- A People-Powered Free Press And A Bill of Rights Initiative

Bill Collier

china and greece meet 7 18 14

During the Cold War, the United States did its best to make the Mediterranean unfriendly for the Soviet Navy. Their ships were closely monitored and towards the end of the Cold War a lone Victor Class submarine was the only credible naval presence maintained, aside from a few obsolete frigates generally docked in a Syrian port. When other forces outside this small package were deployed it was a big deal.

Today however, a NATO ally, Greece, is considering hosting a Chinese Naval base smack dab in the middle of the eastern Mediterranean. What the Chinese might dock there has not been disclosed, but it could be more robust than the normal Soviet deployments.

According to a recent report, the Prime Minister of Greece said that Crete could serve as a regional node for the support, maintenance and repair of the Chinese Navy and the possibility exists for joint naval operations between Greece and China’s People’s Liberation Army Navy. (The “Navy” is a subordinate arm under the PLA.) The Greek Prime Minister was reported to have told this to the visiting Chinese president on Rhodes on July 13th (Sunday).

“On Crete there is all the appropriate infrastructure for refueling, maintenance and repairs for all your country’s navy units. There is a possibility of cooperation, for example, in joint patrols of war ships. And another example, in the area of fighting piracy, where the interests of our two peoples coincide,” Antonis Samaras told Xi Jinping, China’s Premiere and communist dictator.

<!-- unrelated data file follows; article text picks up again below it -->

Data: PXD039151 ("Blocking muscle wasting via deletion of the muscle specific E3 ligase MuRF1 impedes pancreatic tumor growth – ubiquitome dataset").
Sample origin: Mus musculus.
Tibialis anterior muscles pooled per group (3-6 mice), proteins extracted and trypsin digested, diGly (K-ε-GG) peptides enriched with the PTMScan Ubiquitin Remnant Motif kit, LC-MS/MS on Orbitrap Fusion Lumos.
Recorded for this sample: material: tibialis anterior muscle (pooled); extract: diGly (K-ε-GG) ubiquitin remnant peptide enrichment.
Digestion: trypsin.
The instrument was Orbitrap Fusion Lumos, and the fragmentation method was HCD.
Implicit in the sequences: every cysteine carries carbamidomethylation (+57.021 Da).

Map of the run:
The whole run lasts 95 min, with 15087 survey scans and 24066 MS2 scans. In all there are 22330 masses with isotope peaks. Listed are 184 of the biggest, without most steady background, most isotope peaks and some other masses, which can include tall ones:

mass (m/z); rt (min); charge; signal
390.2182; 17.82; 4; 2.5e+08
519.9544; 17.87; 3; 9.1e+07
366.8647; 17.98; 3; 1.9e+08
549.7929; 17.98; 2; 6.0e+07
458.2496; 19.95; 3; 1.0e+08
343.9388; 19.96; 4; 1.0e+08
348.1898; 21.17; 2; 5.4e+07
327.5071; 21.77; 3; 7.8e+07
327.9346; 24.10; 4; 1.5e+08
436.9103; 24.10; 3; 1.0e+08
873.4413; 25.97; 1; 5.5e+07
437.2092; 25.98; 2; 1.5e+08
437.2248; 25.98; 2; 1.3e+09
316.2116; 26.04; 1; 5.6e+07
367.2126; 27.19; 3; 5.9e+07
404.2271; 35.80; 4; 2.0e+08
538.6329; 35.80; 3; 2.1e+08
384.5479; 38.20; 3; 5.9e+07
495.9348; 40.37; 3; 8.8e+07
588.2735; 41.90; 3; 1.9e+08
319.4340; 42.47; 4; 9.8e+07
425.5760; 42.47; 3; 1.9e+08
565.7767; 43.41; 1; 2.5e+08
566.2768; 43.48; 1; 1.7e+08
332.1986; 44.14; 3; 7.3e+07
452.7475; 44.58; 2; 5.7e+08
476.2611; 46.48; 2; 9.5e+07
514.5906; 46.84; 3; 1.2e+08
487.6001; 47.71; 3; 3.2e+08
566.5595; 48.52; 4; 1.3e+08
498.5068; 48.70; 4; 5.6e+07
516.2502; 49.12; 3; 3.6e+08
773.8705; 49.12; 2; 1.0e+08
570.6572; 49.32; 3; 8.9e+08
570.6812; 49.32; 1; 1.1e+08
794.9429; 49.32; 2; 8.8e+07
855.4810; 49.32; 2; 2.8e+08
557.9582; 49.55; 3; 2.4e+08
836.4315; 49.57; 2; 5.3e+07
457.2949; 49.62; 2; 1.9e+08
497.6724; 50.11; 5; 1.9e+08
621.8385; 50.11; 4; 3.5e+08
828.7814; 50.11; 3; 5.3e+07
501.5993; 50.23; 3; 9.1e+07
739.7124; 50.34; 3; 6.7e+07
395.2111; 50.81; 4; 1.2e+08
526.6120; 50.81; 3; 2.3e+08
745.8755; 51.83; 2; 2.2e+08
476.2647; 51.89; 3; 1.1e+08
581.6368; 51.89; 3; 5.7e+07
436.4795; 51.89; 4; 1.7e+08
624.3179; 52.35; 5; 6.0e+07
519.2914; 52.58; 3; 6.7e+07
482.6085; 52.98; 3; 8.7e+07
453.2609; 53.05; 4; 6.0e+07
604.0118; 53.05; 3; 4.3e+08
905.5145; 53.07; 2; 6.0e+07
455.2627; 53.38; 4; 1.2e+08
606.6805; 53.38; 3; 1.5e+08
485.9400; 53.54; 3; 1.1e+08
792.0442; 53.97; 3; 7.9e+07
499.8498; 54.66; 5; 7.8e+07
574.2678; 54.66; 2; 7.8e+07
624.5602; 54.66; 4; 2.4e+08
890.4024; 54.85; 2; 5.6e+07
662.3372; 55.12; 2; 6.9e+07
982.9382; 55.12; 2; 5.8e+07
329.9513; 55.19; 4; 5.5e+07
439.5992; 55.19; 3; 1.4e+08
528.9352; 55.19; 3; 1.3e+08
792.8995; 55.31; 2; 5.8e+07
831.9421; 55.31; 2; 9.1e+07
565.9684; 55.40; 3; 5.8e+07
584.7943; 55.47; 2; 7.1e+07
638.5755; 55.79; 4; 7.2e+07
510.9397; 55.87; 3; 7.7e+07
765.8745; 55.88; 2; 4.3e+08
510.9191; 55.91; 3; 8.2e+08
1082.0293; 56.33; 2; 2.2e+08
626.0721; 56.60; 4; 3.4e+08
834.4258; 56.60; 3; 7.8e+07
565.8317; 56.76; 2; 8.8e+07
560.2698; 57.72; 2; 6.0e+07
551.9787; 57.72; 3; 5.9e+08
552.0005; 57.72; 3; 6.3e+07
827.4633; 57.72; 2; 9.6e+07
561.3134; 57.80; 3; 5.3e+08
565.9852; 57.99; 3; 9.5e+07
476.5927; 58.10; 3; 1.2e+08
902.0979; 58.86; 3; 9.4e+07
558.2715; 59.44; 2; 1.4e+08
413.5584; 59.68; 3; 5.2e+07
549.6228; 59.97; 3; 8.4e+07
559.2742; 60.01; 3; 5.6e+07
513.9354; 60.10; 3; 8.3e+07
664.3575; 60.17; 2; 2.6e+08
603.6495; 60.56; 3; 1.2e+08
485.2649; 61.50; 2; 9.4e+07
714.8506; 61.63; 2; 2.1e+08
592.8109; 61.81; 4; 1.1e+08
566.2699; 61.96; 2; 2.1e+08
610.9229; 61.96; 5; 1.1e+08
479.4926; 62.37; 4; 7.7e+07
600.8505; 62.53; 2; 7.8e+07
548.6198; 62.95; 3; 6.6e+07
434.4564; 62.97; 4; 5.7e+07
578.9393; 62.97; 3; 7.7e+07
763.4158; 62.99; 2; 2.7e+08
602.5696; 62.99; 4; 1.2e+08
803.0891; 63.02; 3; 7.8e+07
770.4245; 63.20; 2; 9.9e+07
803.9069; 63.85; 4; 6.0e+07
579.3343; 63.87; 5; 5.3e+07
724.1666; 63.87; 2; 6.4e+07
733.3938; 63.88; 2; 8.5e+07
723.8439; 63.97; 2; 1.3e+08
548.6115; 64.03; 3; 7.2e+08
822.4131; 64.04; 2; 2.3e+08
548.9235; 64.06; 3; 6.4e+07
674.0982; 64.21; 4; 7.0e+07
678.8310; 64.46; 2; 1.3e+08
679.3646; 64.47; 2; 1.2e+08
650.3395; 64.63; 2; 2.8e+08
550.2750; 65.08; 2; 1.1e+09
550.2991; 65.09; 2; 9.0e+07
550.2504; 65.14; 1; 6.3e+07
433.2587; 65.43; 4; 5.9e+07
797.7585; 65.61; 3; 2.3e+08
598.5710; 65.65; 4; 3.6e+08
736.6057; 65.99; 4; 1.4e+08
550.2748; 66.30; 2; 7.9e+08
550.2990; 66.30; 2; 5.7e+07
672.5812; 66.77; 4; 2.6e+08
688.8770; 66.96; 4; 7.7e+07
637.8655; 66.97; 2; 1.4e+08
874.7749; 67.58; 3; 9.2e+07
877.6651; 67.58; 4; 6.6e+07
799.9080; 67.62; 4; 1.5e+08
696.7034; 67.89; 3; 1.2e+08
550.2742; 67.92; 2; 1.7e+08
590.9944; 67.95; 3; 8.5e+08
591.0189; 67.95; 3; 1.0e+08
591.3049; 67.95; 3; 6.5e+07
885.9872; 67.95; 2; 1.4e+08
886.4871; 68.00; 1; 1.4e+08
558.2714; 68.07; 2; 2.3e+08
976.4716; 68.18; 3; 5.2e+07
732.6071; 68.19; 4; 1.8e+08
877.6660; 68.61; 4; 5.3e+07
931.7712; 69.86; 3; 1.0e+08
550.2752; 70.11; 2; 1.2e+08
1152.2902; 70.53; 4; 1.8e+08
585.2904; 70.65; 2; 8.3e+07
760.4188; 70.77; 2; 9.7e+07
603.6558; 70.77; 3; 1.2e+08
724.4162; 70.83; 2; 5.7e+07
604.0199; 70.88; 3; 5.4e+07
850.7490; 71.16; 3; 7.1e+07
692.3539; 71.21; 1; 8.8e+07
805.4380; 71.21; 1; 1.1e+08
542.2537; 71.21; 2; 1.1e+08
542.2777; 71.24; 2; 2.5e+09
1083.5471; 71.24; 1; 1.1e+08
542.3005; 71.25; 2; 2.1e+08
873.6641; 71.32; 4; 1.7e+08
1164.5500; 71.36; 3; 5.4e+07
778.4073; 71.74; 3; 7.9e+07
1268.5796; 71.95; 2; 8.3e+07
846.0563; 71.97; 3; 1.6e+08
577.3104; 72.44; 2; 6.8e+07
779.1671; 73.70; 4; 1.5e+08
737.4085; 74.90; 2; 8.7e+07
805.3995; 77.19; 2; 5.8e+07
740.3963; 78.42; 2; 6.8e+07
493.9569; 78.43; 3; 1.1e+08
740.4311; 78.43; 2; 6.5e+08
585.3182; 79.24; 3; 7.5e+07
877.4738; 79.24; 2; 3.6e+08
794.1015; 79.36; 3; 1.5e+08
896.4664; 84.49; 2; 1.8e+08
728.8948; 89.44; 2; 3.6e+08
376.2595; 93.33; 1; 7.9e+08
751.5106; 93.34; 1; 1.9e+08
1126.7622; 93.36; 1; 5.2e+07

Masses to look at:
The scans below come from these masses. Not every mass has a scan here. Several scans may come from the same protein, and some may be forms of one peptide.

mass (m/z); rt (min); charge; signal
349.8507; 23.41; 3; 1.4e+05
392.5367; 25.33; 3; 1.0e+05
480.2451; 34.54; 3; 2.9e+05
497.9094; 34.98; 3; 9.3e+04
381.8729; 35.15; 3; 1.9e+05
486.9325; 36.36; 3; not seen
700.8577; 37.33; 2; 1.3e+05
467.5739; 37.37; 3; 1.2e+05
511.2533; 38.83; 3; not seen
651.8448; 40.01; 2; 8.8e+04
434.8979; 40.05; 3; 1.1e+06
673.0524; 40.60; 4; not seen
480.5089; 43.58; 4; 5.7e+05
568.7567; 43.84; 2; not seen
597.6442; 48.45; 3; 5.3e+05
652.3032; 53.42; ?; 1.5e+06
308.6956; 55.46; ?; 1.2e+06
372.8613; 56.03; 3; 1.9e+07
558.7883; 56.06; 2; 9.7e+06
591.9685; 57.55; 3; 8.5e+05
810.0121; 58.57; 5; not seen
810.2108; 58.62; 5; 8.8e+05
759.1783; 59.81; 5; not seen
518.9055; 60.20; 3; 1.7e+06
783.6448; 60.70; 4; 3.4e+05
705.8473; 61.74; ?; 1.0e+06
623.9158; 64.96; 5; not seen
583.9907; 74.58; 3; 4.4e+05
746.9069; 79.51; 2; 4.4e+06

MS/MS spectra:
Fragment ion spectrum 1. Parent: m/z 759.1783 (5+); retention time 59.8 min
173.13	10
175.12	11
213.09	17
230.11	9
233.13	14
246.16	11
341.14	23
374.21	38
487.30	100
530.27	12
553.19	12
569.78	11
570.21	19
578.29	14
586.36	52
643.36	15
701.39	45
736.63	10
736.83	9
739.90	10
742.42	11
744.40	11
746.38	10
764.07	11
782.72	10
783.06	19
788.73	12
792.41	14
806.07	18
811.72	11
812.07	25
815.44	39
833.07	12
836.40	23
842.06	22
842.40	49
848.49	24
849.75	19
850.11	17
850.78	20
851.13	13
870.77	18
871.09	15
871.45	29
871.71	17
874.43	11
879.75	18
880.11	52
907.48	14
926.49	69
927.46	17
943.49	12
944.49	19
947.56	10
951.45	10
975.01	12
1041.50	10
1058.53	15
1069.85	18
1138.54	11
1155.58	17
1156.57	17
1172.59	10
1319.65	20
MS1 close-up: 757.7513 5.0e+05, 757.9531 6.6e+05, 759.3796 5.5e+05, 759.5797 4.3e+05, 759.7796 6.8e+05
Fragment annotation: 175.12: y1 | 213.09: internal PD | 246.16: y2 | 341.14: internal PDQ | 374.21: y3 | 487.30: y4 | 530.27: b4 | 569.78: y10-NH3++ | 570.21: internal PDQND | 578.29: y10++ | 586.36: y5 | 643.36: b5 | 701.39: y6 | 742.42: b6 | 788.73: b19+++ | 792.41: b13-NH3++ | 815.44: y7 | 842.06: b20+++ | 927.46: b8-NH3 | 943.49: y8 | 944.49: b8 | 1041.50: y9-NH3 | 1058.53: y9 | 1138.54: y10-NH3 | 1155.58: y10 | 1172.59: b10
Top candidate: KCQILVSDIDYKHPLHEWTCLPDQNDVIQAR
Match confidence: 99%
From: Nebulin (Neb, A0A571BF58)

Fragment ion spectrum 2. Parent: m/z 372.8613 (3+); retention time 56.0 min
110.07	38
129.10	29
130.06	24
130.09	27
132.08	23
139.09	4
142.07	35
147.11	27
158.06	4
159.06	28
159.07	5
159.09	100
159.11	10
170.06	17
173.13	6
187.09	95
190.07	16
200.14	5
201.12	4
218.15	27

This cozying up to the Chinese by the cash-strapped Greeks has been largely ignored by the US and NATO, but observers note that this development is most unwelcome among military professionals. It places potentially hostile forces on Crete, an island which also hosts a NATO naval base at Souda Bay, right in the middle of a most strategic region.

But the Greeks, who are no doubt receiving money from the Chinese for such a deal, envision even closer cooperation with the Chinese communist regime.

Samaras, the Greek Prime Minister said, “I also want to say that I believe deeply in our relations of strategic partnership that will constantly expand, as your country’s presence at the forefront of the international stage also grows.” Such a statement of intent could be interpreted by some to call into question Greece’s commitment to NATO and is seen as evidence that China evinces a policy of intervention in European geopolitics.

The Greek Prime Minister and the Chinese leader met at the Palace of the Grand Master of the Knights of Rhodes.

The Chinese leader noted that his country is keen to build its relations with Greece, saying,“We want to make joint efforts, with the Greek side, to launch a new era in our bilateral relations in terms of the overall strategic partnership relations of Greece and China. Greece and China have a natural friendship and there are naturally very close feelings between them. We can say that Greece is the friendliest and most reliable country in Europe for China.”

This statement, praising Greece as the most friendly and reliable country in Europe for China, has more than a few eyebrows raised among military professionals from NATO countries. The truth is that Chinese and NATO interests diverge, in general, and for Greece to court the Chinese may in jeopardize its standing in NATO, according to sources we have contacted.

The move towards China may be a reaction to the “bad deal” some Greeks believe they have received at the hand of the European Union and could lead to a cash infusion in the short term but dependence on China, a hostile power as far as most rank and file NATO officers might see it, in the long term.